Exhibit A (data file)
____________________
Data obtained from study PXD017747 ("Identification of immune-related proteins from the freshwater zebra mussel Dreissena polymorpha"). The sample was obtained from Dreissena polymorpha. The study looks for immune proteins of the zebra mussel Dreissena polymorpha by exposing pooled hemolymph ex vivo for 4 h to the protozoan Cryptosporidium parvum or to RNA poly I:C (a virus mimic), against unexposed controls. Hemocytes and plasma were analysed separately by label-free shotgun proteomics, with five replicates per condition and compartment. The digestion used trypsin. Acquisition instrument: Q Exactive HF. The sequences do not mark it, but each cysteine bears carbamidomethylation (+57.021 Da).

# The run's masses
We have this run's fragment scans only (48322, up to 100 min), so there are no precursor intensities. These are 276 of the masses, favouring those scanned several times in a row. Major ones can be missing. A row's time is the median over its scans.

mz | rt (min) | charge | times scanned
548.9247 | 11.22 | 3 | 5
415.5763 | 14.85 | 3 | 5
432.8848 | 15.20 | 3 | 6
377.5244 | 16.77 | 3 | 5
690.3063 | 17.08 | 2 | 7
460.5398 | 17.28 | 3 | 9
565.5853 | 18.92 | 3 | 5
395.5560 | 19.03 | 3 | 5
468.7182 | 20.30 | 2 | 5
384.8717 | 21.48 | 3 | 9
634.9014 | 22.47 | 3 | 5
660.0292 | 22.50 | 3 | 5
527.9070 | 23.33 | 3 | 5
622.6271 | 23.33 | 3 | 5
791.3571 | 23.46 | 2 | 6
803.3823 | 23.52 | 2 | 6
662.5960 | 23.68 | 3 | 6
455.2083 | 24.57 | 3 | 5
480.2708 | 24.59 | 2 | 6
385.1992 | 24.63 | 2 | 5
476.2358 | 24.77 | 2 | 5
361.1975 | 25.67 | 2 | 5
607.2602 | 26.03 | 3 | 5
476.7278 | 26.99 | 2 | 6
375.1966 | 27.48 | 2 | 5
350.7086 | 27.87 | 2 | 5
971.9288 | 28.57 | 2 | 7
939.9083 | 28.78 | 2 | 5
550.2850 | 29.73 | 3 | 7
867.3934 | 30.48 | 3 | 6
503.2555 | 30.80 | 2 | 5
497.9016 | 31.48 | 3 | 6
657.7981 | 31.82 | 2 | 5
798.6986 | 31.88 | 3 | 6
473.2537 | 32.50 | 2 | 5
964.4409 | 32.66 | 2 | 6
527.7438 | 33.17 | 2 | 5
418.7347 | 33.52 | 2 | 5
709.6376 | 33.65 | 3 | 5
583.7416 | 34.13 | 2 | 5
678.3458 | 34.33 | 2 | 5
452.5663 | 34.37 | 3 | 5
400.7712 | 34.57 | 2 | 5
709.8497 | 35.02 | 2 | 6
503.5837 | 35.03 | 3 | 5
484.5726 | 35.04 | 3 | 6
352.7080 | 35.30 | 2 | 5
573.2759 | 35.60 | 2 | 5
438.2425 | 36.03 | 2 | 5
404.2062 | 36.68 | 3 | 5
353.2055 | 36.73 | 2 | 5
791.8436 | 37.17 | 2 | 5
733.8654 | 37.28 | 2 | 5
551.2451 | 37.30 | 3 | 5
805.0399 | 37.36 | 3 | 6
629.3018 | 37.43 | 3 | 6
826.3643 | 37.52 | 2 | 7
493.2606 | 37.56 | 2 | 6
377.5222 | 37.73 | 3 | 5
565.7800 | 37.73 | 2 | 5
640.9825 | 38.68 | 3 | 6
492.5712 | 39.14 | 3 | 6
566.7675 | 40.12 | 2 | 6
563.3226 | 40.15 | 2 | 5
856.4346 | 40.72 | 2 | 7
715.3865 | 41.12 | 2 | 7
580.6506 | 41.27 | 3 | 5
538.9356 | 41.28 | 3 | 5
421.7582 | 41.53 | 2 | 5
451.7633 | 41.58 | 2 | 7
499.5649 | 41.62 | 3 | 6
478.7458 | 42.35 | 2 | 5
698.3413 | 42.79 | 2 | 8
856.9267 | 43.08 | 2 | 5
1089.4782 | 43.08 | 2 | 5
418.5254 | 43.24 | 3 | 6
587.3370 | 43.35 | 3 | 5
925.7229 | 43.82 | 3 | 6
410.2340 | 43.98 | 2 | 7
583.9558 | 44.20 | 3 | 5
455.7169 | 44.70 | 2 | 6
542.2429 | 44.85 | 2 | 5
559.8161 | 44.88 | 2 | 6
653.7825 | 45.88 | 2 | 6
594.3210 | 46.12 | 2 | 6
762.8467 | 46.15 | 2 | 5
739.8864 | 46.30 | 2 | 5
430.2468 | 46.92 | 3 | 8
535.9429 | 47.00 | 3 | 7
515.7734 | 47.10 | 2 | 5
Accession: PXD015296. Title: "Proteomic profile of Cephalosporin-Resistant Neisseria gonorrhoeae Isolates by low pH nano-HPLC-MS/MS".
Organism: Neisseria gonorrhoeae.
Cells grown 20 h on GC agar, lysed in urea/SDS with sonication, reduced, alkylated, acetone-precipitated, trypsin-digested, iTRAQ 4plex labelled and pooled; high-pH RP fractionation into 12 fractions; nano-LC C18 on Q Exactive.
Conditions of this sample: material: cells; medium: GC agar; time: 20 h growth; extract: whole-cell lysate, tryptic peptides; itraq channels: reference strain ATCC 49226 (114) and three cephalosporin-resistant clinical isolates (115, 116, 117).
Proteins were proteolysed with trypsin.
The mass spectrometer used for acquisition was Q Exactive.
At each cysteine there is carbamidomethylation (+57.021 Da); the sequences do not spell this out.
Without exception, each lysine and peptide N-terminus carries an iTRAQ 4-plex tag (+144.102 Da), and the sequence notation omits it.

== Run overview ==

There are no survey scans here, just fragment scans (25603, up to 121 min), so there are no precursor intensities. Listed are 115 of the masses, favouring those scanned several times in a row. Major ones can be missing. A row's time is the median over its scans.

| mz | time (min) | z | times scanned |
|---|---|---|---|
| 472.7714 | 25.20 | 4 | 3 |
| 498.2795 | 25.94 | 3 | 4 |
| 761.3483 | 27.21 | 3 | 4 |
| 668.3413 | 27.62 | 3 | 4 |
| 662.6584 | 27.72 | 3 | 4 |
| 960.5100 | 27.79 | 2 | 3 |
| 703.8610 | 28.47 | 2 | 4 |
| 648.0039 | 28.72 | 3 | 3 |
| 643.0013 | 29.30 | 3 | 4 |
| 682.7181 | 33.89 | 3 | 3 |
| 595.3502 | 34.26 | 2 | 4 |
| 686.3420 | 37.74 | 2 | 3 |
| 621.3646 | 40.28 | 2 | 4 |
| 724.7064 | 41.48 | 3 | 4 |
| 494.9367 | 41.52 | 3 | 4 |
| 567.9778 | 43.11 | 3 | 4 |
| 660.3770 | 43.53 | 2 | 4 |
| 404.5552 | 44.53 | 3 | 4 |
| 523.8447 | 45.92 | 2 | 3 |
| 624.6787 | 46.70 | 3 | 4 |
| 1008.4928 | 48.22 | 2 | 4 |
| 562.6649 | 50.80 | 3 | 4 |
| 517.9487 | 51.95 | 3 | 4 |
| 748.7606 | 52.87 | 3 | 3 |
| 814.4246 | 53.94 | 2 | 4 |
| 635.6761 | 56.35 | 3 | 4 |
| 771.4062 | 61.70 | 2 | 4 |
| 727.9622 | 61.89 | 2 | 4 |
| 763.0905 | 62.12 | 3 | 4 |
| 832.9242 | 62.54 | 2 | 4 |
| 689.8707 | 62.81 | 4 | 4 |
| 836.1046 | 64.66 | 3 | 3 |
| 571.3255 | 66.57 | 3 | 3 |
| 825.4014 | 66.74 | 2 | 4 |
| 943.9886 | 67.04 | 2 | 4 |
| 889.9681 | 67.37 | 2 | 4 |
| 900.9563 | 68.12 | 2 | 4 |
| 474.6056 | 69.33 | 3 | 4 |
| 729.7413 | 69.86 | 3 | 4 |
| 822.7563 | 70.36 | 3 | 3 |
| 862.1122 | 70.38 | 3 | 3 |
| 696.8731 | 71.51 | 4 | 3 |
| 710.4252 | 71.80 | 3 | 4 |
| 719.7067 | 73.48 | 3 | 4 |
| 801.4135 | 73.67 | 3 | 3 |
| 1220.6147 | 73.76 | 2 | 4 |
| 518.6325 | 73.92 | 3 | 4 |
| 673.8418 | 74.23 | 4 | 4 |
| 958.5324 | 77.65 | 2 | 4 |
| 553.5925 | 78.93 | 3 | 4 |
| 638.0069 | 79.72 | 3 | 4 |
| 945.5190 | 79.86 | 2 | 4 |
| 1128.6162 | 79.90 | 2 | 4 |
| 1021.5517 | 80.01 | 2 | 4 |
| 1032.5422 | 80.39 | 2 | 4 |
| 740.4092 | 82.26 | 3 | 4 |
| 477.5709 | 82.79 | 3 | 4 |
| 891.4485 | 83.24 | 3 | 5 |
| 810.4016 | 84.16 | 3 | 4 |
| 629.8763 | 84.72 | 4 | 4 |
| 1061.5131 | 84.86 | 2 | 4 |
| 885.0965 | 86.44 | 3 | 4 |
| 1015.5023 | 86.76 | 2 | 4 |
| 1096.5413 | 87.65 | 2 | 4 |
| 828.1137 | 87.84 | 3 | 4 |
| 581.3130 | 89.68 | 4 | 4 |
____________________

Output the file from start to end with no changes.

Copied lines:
Data obtained from study PXD017747 ("Identification of immune-related proteins from the freshwater zebra mussel Dreissena polymorpha"). The sample was obtained from Dreissena polymorpha. The study looks for immune proteins of the zebra mussel Dreissena polymorpha by exposing pooled hemolymph ex vivo for 4 h to the protozoan Cryptosporidium parvum or to RNA poly I:C (a virus mimic), against unexposed controls. Hemocytes and plasma were analysed separately by label-free shotgun proteomics, with five replicates per condition and compartment. The digestion used trypsin. Acquisition instrument: Q Exactive HF. The sequences do not mark it, but each cysteine bears carbamidomethylation (+57.021 Da).

# The run's masses
We have this run's fragment scans only (48322, up to 100 min), so there are no precursor intensities. These are 276 of the masses, favouring those scanned several times in a row. Major ones can be missing. A row's time is the median over its scans.

mz | rt (min) | charge | times scanned
548.9247 | 11.22 | 3 | 5
415.5763 | 14.85 | 3 | 5
432.8848 | 15.20 | 3 | 6
377.5244 | 16.77 | 3 | 5
690.3063 | 17.08 | 2 | 7
460.5398 | 17.28 | 3 | 9
565.5853 | 18.92 | 3 | 5
395.5560 | 19.03 | 3 | 5
468.7182 | 20.30 | 2 | 5
384.8717 | 21.48 | 3 | 9
634.9014 | 22.47 | 3 | 5
660.0292 | 22.50 | 3 | 5
527.9070 | 23.33 | 3 | 5
622.6271 | 23.33 | 3 | 5
791.3571 | 23.46 | 2 | 6
803.3823 | 23.52 | 2 | 6
662.5960 | 23.68 | 3 | 6
455.2083 | 24.57 | 3 | 5
480.2708 | 24.59 | 2 | 6
385.1992 | 24.63 | 2 | 5
476.2358 | 24.77 | 2 | 5
361.1975 | 25.67 | 2 | 5
607.2602 | 26.03 | 3 | 5
476.7278 | 26.99 | 2 | 6
375.1966 | 27.48 | 2 | 5
350.7086 | 27.87 | 2 | 5
971.9288 | 28.57 | 2 | 7
939.9083 | 28.78 | 2 | 5
550.2850 | 29.73 | 3 | 7
867.3934 | 30.48 | 3 | 6
503.2555 | 30.80 | 2 | 5
497.9016 | 31.48 | 3 | 6
657.7981 | 31.82 | 2 | 5
798.6986 | 31.88 | 3 | 6
473.2537 | 32.50 | 2 | 5
964.4409 | 32.66 | 2 | 6
527.7438 | 33.17 | 2 | 5
418.7347 | 33.52 | 2 | 5
709.6376 | 33.65 | 3 | 5
583.7416 | 34.13 | 2 | 5
678.3458 | 34.33 | 2 | 5
452.5663 | 34.37 | 3 | 5
400.7712 | 34.57 | 2 | 5
709.8497 | 35.02 | 2 | 6
503.5837 | 35.03 | 3 | 5
484.5726 | 35.04 | 3 | 6
352.7080 | 35.30 | 2 | 5
573.2759 | 35.60 | 2 | 5
438.2425 | 36.03 | 2 | 5
404.2062 | 36.68 | 3 | 5
353.2055 | 36.73 | 2 | 5
791.8436 | 37.17 | 2 | 5
733.8654 | 37.28 | 2 | 5
551.2451 | 37.30 | 3 | 5
805.0399 | 37.36 | 3 | 6
629.3018 | 37.43 | 3 | 6
826.3643 | 37.52 | 2 | 7
493.2606 | 37.56 | 2 | 6
377.5222 | 37.73 | 3 | 5
565.7800 | 37.73 | 2 | 5
640.9825 | 38.68 | 3 | 6
492.5712 | 39.14 | 3 | 6
566.7675 | 40.12 | 2 | 6
563.3226 | 40.15 | 2 | 5
856.4346 | 40.72 | 2 | 7
715.3865 | 41.12 | 2 | 7
580.6506 | 41.27 | 3 | 5
538.9356 | 41.28 | 3 | 5
421.7582 | 41.53 | 2 | 5
451.7633 | 41.58 | 2 | 7
499.5649 | 41.62 | 3 | 6
478.7458 | 42.35 | 2 | 5
698.3413 | 42.79 | 2 | 8
856.9267 | 43.08 | 2 | 5
1089.4782 | 43.08 | 2 | 5
418.5254 | 43.24 | 3 | 6
587.3370 | 43.35 | 3 | 5
925.7229 | 43.82 | 3 | 6
410.2340 | 43.98 | 2 | 7
583.9558 | 44.20 | 3 | 5
455.7169 | 44.70 | 2 | 6
542.2429 | 44.85 | 2 | 5
559.8161 | 44.88 | 2 | 6
653.7825 | 45.88 | 2 | 6
594.3210 | 46.12 | 2 | 6
762.8467 | 46.15 | 2 | 5
739.8864 | 46.30 | 2 | 5
430.2468 | 46.92 | 3 | 8
535.9429 | 47.00 | 3 | 7
515.7734 | 47.10 | 2 | 5
Accession: PXD015296. Title: "Proteomic profile of Cephalosporin-Resistant Neisseria gonorrhoeae Isolates by low pH nano-HPLC-MS/MS".
Organism: Neisseria gonorrhoeae.
Cells grown 20 h on GC agar, lysed in urea/SDS with sonication, reduced, alkylated, acetone-precipitated, trypsin-digested, iTRAQ 4plex labelled and pooled; high-pH RP fractionation into 12 fractions; nano-LC C18 on Q Exactive.
Conditions of this sample: material: cells; medium: GC agar; time: 20 h growth; extract: whole-cell lysate, tryptic peptides; itraq channels: reference strain ATCC 49226 (114) and three cephalosporin-resistant clinical isolates (115, 116, 117).
Proteins were proteolysed with trypsin.
The mass spectrometer used for acquisition was Q Exactive.
At each cysteine there is carbamidomethylation (+57.021 Da); the sequences do not spell this out.
Without exception, each lysine and peptide N-terminus carries an iTRAQ 4-plex tag (+144.102 Da), and the sequence notation omits it.

== Run overview ==

There are no survey scans here, just fragment scans (25603, up to 121 min), so there are no precursor intensities. Listed are 115 of the masses, favouring those scanned several times in a row. Major ones can be missing. A row's time is the median over its scans.

| mz | time (min) | z | times scanned |
|---|---|---|---|
| 472.7714 | 25.20 | 4 | 3 |
| 498.2795 | 25.94 | 3 | 4 |
| 761.3483 | 27.21 | 3 | 4 |
| 668.3413 | 27.62 | 3 | 4 |
| 662.6584 | 27.72 | 3 | 4 |
| 960.5100 | 27.79 | 2 | 3 |
| 703.8610 | 28.47 | 2 | 4 |
| 648.0039 | 28.72 | 3 | 3 |
| 643.0013 | 29.30 | 3 | 4 |
| 682.7181 | 33.89 | 3 | 3 |
| 595.3502 | 34.26 | 2 | 4 |
| 686.3420 | 37.74 | 2 | 3 |
| 621.3646 | 40.28 | 2 | 4 |
| 724.7064 | 41.48 | 3 | 4 |
| 494.9367 | 41.52 | 3 | 4 |
| 567.9778 | 43.11 | 3 | 4 |
| 660.3770 | 43.53 | 2 | 4 |
| 404.5552 | 44.53 | 3 | 4 |
| 523.8447 | 45.92 | 2 | 3 |
| 624.6787 | 46.70 | 3 | 4 |
| 1008.4928 | 48.22 | 2 | 4 |
| 562.6649 | 50.80 | 3 | 4 |
| 517.9487 | 51.95 | 3 | 4 |
| 748.7606 | 52.87 | 3 | 3 |
| 814.4246 | 53.94 | 2 | 4 |
| 635.6761 | 56.35 | 3 | 4 |
| 771.4062 | 61.70 | 2 | 4 |
| 727.9622 | 61.89 | 2 | 4 |
| 763.0905 | 62.12 | 3 | 4 |
| 832.9242 | 62.54 | 2 | 4 |
| 689.8707 | 62.81 | 4 | 4 |
| 836.1046 | 64.66 | 3 | 3 |
| 571.3255 | 66.57 | 3 | 3 |
| 825.4014 | 66.74 | 2 | 4 |
| 943.9886 | 67.04 | 2 | 4 |
| 889.9681 | 67.37 | 2 | 4 |
| 900.9563 | 68.12 | 2 | 4 |
| 474.6056 | 69.33 | 3 | 4 |
| 729.7413 | 69.86 | 3 | 4 |
| 822.7563 | 70.36 | 3 | 3 |
| 862.1122 | 70.38 | 3 | 3 |
| 696.8731 | 71.51 | 4 | 3 |
| 710.4252 | 71.80 | 3 | 4 |
| 719.7067 | 73.48 | 3 | 4 |
| 801.4135 | 73.67 | 3 | 3 |
| 1220.6147 | 73.76 | 2 | 4 |
| 518.6325 | 73.92 | 3 | 4 |
| 673.8418 | 74.23 | 4 | 4 |
| 958.5324 | 77.65 | 2 | 4 |
| 553.5925 | 78.93 | 3 | 4 |
| 638.0069 | 79.72 | 3 | 4 |
| 945.5190 | 79.86 | 2 | 4 |
| 1128.6162 | 79.90 | 2 | 4 |
| 1021.5517 | 80.01 | 2 | 4 |
| 1032.5422 | 80.39 | 2 | 4 |
| 740.4092 | 82.26 | 3 | 4 |
| 477.5709 | 82.79 | 3 | 4 |
| 891.4485 | 83.24 | 3 | 5 |
| 810.4016 | 84.16 | 3 | 4 |
| 629.8763 | 84.72 | 4 | 4 |
| 1061.5131 | 84.86 | 2 | 4 |
| 885.0965 | 86.44 | 3 | 4 |
| 1015.5023 | 86.76 | 2 | 4 |
| 1096.5413 | 87.65 | 2 | 4 |
| 828.1137 | 87.84 | 3 | 4 |
| 581.3130 | 89.68 | 4 | 4 |